Introducing: Alfred Ernest Garvie

Alfred Ernest Garvie (1861-1945), Congregational minister and theologian, was born on 29 August 1861 at Zyrardow, a Polish town under Russian rule, the son of Peter Garvie and Jane Kedslie (d. 1865). His parents were of Scottish descent, their families having emigrated in the 1820s and worked in the linen and flour trades. Garvie was the fifth in a family of six surviving children; a further three died in infancy, and his mother died when he was four. Plagued by illness as a child, he was left with defective sight after a serious eye inflammation, but during his long periods of convalescence he developed a passion for study, and became fluent in English, German, and Russian. Later he attributed his characteristic preoccupations to childhood influences: the experience of Russian hegemony engendered his instinctive dislike of tyranny and his strong sense of personal liberty. He maintained that his proudly Scottish and reformed upbringing ‘may explain why my Scottish and British patriotism has always been qualified by internationalism, and my congregational loyalty by … ecumenicity’ (Garvie, 53). Sent to Edinburgh to complete his education, Garvie attended George Watson’s College (1874–8) before his four-year apprenticeship as a draper in Glasgow. He attended United Presbyterian church services, committing much of his time to street-mission, but his calling to ministry was hampered by doctrinal difficulties with Presbyterianism and reservations about the Westminster confession. He studied Latin, Greek, and philosophy at Glasgow University (1885–9), gaining the Logan gold medal as the most distinguished arts graduate in 1889, and, having discovered that creed subscription was not a prerequisite for Congregational ministry, changed his church membership and took first-class honours at Mansfield College, Oxford (1889–92). In 1893 he married Agnes Gordon (d. 1914) of Glasgow. His first pastorates were in Macduff (1893–5) and Montrose (1895–1903). Chairman of the Scottish Congregational Union in 1902, he became professor of the philosophy of theism, comparative religion, and Christian ethics at Hackney College and New College, Hampstead, in 1903. He was principal of New College from 1907 and of Hackney College from 1924. When the two merged in 1924, he continued as principal of the institution later known as New College, London. The death of his wife in 1914 was a considerable blow, ameliorated only by devotion to his two daughters.In 1896 Garvie published his first book, The Ethics of Temperance, reflecting a lifelong aversion to alcohol and tobacco. A work of considerable intellectual power and theological influence, his The Ritschlian Theology (1899), a critique of the works of A. Ritschl, W. Herrmann, J. W. M. Kaftan, and A. Harnack, excited some interest in German theology on the normally insular British scene. He criticized Ritschl’s failure to give pre-eminence to the scriptures, but applauded his emphasis on the experiential, insisting that ‘The experience of the apostolic Church must be relived in order that its doctrine may again be rethought’ (Ritschlian Theology, 390–91). This assertion epitomized his self-styled ‘liberal evangelical’ approach to theology, further developed in popular works such as A Guide to Preachers (1906) and The Evangelical Type of Christianity (1916), and in the three volumes of his systematic theology, The Christian Doctrine of the Godhead (1925), The Christian Ideal for Human Society (1920), and The Christian Belief in God (1932). He reacted against Barthianism, describing the doctrine of original sin as a ‘grievous burden on the Church’, and saw the role of the Christian theologian as being to synthesize the ‘absolute eternal values’ latent in the world’s religions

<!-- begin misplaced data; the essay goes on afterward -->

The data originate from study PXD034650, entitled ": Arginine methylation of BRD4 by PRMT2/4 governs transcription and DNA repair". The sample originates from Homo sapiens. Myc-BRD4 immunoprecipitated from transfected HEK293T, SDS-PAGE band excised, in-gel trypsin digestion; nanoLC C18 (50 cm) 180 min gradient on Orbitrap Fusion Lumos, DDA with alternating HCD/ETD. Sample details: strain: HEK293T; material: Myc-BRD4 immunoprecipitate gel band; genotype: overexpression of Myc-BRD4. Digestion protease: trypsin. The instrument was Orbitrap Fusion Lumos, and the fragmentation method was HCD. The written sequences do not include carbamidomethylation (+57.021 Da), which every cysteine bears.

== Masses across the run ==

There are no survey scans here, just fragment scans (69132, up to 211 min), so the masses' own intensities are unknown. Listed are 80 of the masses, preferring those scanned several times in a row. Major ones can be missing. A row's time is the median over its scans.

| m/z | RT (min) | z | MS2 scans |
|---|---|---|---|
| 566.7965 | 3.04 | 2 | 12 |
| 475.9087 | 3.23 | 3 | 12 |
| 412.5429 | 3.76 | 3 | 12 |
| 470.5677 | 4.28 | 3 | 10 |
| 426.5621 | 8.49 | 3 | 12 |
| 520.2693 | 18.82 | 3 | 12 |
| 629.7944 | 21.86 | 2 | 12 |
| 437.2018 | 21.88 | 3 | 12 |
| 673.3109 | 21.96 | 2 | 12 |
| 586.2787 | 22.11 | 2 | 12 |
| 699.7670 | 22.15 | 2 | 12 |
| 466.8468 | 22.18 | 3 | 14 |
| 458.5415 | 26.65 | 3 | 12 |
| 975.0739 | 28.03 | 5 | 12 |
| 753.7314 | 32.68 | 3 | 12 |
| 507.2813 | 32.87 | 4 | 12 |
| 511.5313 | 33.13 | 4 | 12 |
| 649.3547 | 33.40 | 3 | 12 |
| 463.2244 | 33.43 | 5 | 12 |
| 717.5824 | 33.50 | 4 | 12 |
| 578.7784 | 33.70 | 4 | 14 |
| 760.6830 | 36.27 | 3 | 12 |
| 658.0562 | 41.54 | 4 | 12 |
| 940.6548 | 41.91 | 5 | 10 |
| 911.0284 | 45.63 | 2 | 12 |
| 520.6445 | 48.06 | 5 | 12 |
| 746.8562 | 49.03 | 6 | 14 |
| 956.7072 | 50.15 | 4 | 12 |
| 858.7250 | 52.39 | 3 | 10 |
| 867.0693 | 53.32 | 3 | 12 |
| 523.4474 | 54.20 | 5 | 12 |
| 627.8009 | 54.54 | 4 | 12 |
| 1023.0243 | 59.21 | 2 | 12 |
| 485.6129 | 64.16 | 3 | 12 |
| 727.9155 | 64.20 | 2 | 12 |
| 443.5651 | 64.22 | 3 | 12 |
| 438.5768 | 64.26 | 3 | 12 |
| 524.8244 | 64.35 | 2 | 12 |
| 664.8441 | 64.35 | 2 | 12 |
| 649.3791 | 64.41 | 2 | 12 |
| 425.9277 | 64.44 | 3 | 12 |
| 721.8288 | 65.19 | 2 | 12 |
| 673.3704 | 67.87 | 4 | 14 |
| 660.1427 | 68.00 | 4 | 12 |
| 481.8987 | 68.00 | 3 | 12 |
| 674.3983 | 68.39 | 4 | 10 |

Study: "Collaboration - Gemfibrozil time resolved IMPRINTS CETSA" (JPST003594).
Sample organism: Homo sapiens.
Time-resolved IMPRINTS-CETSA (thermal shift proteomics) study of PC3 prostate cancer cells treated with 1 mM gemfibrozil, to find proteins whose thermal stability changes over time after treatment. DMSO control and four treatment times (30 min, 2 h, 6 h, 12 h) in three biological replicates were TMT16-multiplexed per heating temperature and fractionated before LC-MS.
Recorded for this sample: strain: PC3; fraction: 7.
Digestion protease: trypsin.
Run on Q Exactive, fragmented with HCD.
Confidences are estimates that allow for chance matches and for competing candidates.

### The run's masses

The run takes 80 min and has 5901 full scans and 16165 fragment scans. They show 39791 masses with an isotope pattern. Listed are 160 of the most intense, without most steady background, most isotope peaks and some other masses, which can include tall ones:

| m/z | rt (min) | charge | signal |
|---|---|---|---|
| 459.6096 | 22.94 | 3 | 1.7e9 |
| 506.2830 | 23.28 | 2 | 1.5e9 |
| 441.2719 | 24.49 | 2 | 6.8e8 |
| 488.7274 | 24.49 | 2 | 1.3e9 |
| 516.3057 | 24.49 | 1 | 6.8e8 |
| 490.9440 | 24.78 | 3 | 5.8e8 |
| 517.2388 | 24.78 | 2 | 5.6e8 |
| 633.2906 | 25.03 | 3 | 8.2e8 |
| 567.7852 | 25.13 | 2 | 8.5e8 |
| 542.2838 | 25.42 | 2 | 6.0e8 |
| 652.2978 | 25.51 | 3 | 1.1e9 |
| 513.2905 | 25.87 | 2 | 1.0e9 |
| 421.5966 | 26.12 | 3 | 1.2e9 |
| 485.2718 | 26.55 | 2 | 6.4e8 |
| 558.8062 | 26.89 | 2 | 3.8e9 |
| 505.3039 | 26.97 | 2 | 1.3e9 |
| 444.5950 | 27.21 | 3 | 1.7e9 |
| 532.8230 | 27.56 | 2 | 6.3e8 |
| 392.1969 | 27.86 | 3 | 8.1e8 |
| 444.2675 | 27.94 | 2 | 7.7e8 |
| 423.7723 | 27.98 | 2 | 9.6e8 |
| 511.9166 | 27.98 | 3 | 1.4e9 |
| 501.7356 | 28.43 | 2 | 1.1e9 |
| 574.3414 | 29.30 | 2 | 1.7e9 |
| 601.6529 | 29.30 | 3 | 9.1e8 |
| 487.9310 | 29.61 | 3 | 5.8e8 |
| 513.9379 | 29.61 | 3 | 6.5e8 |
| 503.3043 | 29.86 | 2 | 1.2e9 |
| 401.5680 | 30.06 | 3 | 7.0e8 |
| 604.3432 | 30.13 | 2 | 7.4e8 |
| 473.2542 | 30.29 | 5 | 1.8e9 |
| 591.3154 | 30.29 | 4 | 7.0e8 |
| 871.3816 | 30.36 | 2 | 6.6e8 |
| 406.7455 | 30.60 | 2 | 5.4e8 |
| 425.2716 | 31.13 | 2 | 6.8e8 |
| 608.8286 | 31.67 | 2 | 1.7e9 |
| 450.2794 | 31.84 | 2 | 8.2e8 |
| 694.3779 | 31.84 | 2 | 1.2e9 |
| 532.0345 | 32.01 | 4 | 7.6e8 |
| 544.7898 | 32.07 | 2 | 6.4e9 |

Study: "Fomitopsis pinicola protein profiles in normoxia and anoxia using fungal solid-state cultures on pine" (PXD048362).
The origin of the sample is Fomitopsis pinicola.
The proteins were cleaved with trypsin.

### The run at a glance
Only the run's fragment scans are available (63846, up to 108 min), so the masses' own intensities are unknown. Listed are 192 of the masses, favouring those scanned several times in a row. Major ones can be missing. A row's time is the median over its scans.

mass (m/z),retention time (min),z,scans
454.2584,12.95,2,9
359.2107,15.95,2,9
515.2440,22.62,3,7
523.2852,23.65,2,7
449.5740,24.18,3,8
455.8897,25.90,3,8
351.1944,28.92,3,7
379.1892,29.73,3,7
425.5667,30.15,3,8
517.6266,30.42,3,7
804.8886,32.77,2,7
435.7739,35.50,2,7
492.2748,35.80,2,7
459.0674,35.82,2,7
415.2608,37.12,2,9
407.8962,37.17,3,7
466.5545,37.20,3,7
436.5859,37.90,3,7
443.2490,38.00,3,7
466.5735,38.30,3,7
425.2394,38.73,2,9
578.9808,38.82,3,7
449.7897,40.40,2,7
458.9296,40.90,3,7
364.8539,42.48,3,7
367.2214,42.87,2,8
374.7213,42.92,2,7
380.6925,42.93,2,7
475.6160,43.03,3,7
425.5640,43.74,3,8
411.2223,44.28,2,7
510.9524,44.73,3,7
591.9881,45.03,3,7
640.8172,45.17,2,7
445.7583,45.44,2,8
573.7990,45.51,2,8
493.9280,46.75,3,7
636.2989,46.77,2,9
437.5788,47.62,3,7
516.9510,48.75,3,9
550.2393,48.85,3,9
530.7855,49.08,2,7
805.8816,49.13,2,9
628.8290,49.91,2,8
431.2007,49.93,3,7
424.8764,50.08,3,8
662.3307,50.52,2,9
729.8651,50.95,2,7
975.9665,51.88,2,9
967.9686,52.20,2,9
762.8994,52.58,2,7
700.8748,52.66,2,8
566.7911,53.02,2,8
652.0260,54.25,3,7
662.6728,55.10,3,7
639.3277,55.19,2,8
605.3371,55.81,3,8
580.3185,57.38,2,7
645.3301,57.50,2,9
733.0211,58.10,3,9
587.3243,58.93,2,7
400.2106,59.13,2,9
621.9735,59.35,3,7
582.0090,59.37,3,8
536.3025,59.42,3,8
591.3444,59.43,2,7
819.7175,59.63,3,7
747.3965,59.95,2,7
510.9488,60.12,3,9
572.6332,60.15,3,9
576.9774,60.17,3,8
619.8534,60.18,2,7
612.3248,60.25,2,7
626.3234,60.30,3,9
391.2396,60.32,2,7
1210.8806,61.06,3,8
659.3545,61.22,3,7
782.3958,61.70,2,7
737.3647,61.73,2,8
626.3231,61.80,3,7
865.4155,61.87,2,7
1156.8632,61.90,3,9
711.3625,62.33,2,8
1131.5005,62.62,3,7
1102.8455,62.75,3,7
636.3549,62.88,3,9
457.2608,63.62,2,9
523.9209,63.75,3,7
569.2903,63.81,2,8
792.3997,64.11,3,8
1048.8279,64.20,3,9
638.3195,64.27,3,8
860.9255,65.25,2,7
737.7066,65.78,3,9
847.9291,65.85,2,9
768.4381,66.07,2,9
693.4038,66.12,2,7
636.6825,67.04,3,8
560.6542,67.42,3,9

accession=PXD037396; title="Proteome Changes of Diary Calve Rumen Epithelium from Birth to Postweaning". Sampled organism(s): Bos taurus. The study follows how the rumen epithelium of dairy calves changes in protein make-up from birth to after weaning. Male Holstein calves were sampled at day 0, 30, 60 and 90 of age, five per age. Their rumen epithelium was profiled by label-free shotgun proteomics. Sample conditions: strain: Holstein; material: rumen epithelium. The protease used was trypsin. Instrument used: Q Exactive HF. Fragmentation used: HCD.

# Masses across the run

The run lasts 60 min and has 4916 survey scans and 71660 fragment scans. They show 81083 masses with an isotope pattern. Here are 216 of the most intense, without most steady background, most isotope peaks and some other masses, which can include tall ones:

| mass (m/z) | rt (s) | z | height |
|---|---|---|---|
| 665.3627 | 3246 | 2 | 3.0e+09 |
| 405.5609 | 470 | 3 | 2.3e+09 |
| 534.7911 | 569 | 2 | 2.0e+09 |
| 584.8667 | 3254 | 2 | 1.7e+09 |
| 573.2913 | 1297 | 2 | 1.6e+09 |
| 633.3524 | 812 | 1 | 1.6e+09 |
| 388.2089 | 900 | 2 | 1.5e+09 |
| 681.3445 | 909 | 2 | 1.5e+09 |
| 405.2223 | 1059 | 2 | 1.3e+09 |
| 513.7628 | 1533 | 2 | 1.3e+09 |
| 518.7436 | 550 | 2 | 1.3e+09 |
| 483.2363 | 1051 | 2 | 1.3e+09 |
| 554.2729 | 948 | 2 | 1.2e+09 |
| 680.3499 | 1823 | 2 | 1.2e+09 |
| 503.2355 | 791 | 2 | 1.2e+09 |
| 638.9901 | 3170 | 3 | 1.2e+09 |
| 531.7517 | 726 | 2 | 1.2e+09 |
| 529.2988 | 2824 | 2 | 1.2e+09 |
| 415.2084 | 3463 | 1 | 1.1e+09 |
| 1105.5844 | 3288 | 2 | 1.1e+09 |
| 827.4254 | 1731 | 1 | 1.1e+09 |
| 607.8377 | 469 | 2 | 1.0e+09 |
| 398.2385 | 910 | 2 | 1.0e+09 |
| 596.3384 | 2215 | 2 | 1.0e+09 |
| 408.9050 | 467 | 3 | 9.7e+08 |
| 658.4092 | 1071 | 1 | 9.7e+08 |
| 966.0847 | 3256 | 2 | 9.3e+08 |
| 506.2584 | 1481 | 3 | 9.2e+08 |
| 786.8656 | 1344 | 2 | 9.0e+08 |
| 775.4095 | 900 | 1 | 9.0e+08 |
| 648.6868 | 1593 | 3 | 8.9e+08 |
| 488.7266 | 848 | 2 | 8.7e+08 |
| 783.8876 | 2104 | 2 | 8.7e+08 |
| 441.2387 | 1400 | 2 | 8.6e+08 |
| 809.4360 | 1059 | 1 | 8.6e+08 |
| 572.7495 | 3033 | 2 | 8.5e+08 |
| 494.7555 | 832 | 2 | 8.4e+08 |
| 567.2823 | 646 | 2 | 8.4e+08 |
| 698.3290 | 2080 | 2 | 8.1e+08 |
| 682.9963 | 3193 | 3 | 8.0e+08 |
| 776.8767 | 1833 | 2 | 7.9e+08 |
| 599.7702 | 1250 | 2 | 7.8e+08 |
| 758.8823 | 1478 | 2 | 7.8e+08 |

into one Christian monotheistic faith … so that the common brotherhood of man, the goal towards which human evolution points, may be sustained and sublimated by the one Fatherhood of God, as revealed in history by Christ, and realised in experience by His Spirit. (Christian Belief, 411, 191)